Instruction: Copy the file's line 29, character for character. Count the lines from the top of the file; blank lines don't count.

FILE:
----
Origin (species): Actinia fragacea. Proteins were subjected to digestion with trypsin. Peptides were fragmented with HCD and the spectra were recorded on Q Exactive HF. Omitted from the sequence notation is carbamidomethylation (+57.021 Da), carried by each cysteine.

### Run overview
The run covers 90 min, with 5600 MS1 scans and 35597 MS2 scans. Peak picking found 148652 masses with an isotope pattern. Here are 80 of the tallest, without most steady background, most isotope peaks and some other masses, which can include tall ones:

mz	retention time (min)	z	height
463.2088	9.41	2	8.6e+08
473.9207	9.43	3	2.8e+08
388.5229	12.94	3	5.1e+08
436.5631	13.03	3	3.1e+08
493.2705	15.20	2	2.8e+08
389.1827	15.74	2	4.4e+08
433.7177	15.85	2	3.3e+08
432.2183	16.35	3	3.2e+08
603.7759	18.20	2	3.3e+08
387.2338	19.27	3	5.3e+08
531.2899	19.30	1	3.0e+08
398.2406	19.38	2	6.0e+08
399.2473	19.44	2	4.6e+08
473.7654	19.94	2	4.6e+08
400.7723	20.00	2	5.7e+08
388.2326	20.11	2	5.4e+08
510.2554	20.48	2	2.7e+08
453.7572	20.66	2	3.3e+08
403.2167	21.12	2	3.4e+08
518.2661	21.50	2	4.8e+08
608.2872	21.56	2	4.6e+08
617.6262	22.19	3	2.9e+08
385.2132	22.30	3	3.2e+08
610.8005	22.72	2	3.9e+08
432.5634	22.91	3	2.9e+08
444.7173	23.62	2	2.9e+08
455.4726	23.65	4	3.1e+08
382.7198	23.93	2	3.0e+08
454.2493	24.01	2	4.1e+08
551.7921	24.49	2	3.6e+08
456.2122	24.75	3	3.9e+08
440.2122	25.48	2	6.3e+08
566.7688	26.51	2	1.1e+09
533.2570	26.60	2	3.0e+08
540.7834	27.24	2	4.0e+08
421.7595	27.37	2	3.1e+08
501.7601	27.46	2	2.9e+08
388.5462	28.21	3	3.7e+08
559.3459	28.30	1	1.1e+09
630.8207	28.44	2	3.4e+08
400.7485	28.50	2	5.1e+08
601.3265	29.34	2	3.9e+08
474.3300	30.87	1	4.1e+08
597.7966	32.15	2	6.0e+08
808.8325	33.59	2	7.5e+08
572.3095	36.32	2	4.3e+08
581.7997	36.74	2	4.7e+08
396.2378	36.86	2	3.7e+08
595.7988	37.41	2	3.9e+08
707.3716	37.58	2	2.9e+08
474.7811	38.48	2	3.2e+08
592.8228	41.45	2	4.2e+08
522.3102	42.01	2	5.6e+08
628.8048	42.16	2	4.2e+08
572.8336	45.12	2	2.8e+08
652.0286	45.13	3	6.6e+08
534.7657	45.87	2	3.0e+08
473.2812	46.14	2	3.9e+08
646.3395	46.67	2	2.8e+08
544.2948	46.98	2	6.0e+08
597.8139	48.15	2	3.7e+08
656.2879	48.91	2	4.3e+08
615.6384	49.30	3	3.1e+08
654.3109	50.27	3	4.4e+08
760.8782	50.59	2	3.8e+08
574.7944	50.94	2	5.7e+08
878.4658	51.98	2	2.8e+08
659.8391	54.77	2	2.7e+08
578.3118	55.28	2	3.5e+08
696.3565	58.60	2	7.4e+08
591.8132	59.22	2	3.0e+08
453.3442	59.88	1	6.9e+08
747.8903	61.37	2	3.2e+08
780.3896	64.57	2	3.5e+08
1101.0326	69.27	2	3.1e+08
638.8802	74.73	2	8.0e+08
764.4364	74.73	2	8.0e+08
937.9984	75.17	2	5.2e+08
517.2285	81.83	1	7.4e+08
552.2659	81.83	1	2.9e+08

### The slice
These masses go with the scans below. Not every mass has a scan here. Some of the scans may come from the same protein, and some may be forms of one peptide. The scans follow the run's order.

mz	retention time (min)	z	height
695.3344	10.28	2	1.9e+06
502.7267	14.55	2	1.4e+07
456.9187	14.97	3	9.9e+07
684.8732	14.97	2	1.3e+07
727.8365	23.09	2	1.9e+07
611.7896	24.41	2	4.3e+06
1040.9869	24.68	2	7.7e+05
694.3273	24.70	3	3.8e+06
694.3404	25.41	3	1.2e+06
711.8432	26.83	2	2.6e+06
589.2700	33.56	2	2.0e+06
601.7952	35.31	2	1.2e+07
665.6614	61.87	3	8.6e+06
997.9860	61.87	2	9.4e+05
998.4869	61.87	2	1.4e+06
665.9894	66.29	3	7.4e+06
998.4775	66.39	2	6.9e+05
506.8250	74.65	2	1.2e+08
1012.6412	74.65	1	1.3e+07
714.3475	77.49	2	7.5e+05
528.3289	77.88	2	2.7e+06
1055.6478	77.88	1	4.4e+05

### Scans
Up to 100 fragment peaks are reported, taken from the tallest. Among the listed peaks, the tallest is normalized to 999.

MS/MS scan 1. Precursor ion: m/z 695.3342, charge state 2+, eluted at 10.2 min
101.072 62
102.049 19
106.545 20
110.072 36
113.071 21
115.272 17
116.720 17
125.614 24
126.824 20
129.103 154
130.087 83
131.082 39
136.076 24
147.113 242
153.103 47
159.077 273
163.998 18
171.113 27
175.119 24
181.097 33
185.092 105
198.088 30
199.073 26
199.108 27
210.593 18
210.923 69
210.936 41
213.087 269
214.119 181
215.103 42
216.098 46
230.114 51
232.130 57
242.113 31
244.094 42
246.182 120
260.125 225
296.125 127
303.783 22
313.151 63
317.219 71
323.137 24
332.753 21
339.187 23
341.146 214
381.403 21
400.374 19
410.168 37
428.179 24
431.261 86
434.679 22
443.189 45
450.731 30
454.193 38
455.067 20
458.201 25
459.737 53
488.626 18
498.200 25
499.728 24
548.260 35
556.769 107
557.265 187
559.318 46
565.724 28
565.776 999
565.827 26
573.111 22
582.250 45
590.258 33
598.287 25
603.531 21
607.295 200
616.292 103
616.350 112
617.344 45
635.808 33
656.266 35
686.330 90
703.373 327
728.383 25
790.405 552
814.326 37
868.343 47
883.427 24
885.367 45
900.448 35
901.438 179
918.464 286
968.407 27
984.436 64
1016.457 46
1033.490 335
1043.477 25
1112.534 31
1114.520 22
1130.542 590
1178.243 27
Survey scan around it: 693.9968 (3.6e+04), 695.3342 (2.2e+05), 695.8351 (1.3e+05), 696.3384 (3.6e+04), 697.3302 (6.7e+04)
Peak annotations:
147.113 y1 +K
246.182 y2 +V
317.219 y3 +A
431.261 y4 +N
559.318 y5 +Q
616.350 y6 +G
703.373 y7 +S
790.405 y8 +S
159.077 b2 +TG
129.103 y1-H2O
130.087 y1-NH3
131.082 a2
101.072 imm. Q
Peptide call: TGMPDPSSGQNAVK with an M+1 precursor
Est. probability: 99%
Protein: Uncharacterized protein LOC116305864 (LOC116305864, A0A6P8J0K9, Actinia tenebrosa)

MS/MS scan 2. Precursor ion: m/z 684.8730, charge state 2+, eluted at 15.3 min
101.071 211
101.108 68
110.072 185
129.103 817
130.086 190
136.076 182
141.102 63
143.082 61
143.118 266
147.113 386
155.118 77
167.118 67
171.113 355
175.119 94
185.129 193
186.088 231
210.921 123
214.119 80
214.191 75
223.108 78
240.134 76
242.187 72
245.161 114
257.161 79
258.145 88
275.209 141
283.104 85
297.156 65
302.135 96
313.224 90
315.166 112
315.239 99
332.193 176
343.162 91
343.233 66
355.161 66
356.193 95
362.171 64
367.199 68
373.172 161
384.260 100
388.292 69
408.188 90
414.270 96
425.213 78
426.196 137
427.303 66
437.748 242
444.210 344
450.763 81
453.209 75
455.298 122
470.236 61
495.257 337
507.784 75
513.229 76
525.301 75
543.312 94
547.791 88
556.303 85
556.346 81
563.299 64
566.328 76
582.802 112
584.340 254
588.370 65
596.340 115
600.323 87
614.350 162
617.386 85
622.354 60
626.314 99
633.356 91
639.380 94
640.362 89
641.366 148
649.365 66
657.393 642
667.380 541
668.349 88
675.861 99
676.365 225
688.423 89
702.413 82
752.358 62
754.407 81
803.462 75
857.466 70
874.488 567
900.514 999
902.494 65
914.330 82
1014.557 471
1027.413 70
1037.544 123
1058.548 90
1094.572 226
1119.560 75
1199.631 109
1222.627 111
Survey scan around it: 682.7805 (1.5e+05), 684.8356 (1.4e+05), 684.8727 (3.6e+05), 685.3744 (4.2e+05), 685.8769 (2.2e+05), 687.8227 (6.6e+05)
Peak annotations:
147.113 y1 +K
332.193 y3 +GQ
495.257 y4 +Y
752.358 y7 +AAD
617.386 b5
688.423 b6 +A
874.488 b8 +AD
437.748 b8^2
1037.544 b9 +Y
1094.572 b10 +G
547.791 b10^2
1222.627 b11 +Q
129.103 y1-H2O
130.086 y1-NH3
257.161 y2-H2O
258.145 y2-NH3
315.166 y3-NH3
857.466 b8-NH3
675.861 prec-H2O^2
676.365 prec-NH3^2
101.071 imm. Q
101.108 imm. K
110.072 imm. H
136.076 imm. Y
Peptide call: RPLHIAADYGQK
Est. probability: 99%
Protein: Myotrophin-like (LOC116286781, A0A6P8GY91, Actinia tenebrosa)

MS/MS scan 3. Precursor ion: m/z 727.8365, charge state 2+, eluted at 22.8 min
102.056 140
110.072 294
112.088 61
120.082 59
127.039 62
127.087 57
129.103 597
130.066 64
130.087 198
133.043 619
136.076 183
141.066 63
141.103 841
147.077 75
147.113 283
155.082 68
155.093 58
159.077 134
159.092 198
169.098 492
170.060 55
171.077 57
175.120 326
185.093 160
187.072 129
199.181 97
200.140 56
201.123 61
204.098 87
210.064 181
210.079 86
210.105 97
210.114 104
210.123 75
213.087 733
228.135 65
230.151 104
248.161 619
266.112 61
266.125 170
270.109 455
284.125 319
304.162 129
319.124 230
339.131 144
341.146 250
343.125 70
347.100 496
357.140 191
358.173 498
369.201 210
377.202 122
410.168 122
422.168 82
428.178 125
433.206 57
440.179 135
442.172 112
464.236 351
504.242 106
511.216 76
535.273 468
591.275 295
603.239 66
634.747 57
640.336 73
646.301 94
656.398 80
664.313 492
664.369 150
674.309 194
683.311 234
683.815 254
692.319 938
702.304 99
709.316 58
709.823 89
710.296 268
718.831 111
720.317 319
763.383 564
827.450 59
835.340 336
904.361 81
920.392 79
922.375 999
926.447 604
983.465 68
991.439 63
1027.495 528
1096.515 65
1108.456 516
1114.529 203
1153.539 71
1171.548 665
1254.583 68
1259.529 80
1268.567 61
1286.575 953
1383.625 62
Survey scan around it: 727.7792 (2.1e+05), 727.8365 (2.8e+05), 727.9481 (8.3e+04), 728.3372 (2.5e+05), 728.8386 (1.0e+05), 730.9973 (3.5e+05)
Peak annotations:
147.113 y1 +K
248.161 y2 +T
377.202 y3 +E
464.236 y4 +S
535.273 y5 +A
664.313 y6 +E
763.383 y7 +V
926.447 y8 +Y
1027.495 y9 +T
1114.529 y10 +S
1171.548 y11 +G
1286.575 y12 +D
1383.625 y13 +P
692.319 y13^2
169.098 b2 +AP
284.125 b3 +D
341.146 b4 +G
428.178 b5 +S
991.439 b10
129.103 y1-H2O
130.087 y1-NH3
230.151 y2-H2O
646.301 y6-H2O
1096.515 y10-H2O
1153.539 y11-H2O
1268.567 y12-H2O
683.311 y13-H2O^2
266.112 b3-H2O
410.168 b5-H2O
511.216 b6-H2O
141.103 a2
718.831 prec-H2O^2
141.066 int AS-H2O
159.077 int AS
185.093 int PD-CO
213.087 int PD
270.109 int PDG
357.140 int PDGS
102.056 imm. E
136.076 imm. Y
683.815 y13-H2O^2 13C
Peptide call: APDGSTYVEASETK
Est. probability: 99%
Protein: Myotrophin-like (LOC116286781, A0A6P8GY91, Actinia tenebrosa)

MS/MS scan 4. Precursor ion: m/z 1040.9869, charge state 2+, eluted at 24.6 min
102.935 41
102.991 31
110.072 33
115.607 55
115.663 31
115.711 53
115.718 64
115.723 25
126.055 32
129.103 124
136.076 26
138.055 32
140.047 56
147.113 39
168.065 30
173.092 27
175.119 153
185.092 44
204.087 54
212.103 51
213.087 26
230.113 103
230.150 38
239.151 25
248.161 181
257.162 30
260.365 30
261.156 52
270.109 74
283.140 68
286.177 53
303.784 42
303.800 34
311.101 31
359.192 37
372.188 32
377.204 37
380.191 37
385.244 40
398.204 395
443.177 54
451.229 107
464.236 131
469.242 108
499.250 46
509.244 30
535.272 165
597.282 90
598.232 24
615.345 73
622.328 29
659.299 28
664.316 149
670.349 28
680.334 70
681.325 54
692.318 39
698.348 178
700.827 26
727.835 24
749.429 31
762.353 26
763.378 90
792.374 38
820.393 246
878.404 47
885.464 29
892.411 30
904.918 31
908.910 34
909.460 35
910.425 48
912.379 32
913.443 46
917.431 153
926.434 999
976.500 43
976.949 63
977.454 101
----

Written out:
432.5634	22.91	3	2.9e+08